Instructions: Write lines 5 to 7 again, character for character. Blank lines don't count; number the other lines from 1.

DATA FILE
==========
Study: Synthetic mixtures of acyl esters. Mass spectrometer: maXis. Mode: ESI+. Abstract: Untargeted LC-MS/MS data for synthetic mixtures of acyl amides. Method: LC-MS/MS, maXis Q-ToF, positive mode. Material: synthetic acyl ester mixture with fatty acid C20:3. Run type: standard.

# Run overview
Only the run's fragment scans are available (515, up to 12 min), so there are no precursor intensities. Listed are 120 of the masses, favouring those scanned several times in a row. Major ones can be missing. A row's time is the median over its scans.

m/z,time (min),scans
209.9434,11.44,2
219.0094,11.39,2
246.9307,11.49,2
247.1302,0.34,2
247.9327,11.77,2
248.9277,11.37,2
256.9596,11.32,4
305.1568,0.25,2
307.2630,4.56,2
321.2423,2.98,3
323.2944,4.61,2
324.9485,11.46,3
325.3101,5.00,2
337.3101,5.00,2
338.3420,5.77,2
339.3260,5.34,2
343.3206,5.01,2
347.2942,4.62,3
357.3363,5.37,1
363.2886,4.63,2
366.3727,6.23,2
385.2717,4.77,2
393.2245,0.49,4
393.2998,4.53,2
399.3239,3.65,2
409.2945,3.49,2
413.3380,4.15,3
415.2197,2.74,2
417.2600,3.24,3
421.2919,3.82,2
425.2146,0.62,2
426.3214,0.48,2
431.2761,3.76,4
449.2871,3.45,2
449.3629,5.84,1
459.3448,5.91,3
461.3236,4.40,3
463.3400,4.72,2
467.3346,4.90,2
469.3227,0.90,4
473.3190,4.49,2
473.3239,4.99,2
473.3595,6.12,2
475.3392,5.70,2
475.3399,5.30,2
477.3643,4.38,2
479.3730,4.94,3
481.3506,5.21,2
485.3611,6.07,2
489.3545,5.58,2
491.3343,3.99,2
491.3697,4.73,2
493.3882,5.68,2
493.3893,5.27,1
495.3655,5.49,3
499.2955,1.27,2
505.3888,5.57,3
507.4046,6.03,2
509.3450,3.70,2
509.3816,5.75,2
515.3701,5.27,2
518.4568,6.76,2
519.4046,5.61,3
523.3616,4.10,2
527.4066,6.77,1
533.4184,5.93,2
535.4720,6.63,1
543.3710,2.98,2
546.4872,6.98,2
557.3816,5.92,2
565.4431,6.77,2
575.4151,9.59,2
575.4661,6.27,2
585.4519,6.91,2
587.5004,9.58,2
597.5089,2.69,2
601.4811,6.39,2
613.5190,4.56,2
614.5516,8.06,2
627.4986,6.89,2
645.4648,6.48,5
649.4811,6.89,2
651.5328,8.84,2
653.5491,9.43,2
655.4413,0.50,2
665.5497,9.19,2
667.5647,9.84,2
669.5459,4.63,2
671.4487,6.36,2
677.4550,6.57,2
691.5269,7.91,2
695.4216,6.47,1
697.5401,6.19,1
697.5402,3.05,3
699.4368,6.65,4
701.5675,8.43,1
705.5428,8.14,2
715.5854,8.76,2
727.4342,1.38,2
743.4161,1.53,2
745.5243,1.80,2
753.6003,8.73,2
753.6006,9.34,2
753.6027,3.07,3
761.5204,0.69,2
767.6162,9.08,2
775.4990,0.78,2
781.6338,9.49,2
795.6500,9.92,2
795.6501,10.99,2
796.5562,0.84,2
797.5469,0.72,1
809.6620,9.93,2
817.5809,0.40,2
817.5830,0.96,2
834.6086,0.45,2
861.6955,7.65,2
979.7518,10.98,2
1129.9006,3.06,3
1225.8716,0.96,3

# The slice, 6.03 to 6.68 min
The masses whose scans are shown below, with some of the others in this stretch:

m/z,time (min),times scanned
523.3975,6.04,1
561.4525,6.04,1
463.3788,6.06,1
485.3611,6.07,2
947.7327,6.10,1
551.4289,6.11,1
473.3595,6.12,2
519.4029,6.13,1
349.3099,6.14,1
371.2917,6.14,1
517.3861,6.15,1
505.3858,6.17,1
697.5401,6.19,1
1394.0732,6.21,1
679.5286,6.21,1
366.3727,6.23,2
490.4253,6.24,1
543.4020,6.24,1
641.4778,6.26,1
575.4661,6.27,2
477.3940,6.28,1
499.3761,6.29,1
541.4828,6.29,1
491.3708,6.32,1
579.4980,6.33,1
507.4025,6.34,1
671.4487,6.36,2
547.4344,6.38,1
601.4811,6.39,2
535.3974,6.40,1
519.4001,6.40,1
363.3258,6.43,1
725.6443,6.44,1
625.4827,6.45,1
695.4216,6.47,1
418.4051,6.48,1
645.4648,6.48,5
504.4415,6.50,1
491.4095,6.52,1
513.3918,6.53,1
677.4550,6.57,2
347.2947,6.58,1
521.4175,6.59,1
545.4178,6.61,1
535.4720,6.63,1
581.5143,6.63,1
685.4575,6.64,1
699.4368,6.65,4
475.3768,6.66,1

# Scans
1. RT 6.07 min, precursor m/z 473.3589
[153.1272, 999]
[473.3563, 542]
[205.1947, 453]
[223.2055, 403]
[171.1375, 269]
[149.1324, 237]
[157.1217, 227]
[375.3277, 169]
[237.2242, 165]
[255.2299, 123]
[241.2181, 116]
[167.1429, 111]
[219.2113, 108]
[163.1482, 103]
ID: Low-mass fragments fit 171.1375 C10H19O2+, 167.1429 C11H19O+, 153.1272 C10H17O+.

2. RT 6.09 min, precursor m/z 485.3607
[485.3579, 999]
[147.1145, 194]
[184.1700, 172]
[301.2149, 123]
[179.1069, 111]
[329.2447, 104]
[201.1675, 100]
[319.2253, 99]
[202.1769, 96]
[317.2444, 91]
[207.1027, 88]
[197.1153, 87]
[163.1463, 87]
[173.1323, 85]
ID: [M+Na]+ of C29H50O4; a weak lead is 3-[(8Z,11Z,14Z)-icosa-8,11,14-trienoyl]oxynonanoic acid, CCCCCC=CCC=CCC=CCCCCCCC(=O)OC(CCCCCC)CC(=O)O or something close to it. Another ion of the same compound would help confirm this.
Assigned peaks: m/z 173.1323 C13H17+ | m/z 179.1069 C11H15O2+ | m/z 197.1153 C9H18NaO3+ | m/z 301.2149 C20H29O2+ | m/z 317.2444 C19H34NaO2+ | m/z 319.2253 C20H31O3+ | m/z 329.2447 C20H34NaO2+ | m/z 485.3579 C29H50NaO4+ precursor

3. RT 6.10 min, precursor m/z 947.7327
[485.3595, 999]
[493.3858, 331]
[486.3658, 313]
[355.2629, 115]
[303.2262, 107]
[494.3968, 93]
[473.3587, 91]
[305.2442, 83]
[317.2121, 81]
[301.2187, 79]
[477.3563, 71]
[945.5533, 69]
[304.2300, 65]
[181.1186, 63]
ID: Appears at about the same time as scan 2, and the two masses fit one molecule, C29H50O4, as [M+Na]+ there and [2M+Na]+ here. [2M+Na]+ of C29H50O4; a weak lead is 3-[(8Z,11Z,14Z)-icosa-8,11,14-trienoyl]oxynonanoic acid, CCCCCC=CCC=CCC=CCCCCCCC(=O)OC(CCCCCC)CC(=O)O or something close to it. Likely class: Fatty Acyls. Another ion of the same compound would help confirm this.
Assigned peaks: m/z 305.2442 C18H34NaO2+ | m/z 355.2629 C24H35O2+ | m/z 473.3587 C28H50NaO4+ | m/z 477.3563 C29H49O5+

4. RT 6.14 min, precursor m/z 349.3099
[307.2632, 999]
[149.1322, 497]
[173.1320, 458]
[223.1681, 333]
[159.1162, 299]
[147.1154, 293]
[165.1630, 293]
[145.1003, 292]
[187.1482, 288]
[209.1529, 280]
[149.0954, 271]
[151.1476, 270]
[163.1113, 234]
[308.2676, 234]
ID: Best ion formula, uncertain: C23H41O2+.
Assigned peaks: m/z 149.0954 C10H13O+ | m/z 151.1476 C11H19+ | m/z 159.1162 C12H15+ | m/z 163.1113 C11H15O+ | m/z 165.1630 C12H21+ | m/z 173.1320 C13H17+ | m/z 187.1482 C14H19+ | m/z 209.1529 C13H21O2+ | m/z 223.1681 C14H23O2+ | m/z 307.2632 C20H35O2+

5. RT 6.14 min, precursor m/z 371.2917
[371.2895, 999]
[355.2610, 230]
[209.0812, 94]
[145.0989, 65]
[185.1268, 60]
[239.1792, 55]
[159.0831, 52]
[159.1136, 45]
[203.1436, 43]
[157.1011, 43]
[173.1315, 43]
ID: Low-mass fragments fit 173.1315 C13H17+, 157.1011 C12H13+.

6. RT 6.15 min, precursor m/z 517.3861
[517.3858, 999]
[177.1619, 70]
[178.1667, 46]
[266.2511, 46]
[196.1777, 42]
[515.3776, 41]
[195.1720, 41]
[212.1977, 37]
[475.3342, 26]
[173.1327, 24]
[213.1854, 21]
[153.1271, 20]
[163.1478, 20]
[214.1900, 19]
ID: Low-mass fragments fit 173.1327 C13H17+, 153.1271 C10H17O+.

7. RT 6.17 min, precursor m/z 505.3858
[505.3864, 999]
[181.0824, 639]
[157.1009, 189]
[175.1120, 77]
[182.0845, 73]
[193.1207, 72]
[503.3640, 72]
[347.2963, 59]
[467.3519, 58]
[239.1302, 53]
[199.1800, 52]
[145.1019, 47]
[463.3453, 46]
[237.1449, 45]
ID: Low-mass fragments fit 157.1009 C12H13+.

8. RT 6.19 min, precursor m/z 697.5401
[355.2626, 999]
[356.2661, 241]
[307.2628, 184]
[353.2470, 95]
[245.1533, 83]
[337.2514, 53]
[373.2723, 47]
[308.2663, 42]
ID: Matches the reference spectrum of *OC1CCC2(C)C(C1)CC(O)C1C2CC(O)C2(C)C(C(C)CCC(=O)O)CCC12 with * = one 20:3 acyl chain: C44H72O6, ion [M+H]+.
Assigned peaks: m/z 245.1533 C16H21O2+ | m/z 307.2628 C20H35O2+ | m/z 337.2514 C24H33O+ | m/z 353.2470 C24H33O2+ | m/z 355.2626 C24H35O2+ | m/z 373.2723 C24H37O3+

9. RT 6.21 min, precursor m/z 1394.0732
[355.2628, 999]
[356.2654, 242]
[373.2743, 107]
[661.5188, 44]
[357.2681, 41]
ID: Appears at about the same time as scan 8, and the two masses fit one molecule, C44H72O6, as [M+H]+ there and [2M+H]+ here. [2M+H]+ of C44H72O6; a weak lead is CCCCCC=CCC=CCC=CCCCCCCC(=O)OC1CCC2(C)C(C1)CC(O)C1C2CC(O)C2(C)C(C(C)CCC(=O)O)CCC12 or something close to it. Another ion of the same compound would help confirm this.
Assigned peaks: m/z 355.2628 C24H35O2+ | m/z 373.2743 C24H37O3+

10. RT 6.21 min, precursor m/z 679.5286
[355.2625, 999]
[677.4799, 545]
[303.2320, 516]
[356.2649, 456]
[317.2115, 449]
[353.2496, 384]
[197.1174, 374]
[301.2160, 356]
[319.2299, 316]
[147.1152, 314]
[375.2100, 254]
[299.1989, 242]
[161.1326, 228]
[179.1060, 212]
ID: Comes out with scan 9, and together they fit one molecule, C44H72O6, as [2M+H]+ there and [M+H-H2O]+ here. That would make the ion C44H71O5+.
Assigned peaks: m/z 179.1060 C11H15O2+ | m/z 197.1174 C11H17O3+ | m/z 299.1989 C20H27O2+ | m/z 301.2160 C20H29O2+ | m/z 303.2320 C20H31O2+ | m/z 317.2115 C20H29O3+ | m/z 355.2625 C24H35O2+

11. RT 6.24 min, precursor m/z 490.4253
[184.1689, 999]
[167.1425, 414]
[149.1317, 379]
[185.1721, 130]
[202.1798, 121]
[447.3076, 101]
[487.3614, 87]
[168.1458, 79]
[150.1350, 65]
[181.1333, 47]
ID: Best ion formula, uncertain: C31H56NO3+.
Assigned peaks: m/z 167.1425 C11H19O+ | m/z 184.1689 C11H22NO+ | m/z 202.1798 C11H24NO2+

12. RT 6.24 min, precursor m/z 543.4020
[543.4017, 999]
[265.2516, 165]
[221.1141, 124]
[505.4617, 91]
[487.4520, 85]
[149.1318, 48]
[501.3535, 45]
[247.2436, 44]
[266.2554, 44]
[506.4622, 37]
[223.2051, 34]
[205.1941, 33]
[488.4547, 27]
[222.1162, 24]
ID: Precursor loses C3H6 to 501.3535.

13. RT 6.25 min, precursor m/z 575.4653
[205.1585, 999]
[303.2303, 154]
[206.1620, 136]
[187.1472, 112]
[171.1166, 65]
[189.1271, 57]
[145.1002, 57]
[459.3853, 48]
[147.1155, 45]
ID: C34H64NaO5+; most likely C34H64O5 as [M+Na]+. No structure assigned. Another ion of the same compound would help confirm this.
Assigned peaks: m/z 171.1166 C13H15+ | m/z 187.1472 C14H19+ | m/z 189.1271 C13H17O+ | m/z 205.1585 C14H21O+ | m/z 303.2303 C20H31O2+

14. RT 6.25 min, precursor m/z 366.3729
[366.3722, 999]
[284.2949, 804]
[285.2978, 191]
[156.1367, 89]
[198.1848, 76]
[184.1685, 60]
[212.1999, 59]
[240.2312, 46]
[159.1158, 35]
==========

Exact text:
209.9434,11.44,2
219.0094,11.39,2
246.9307,11.49,2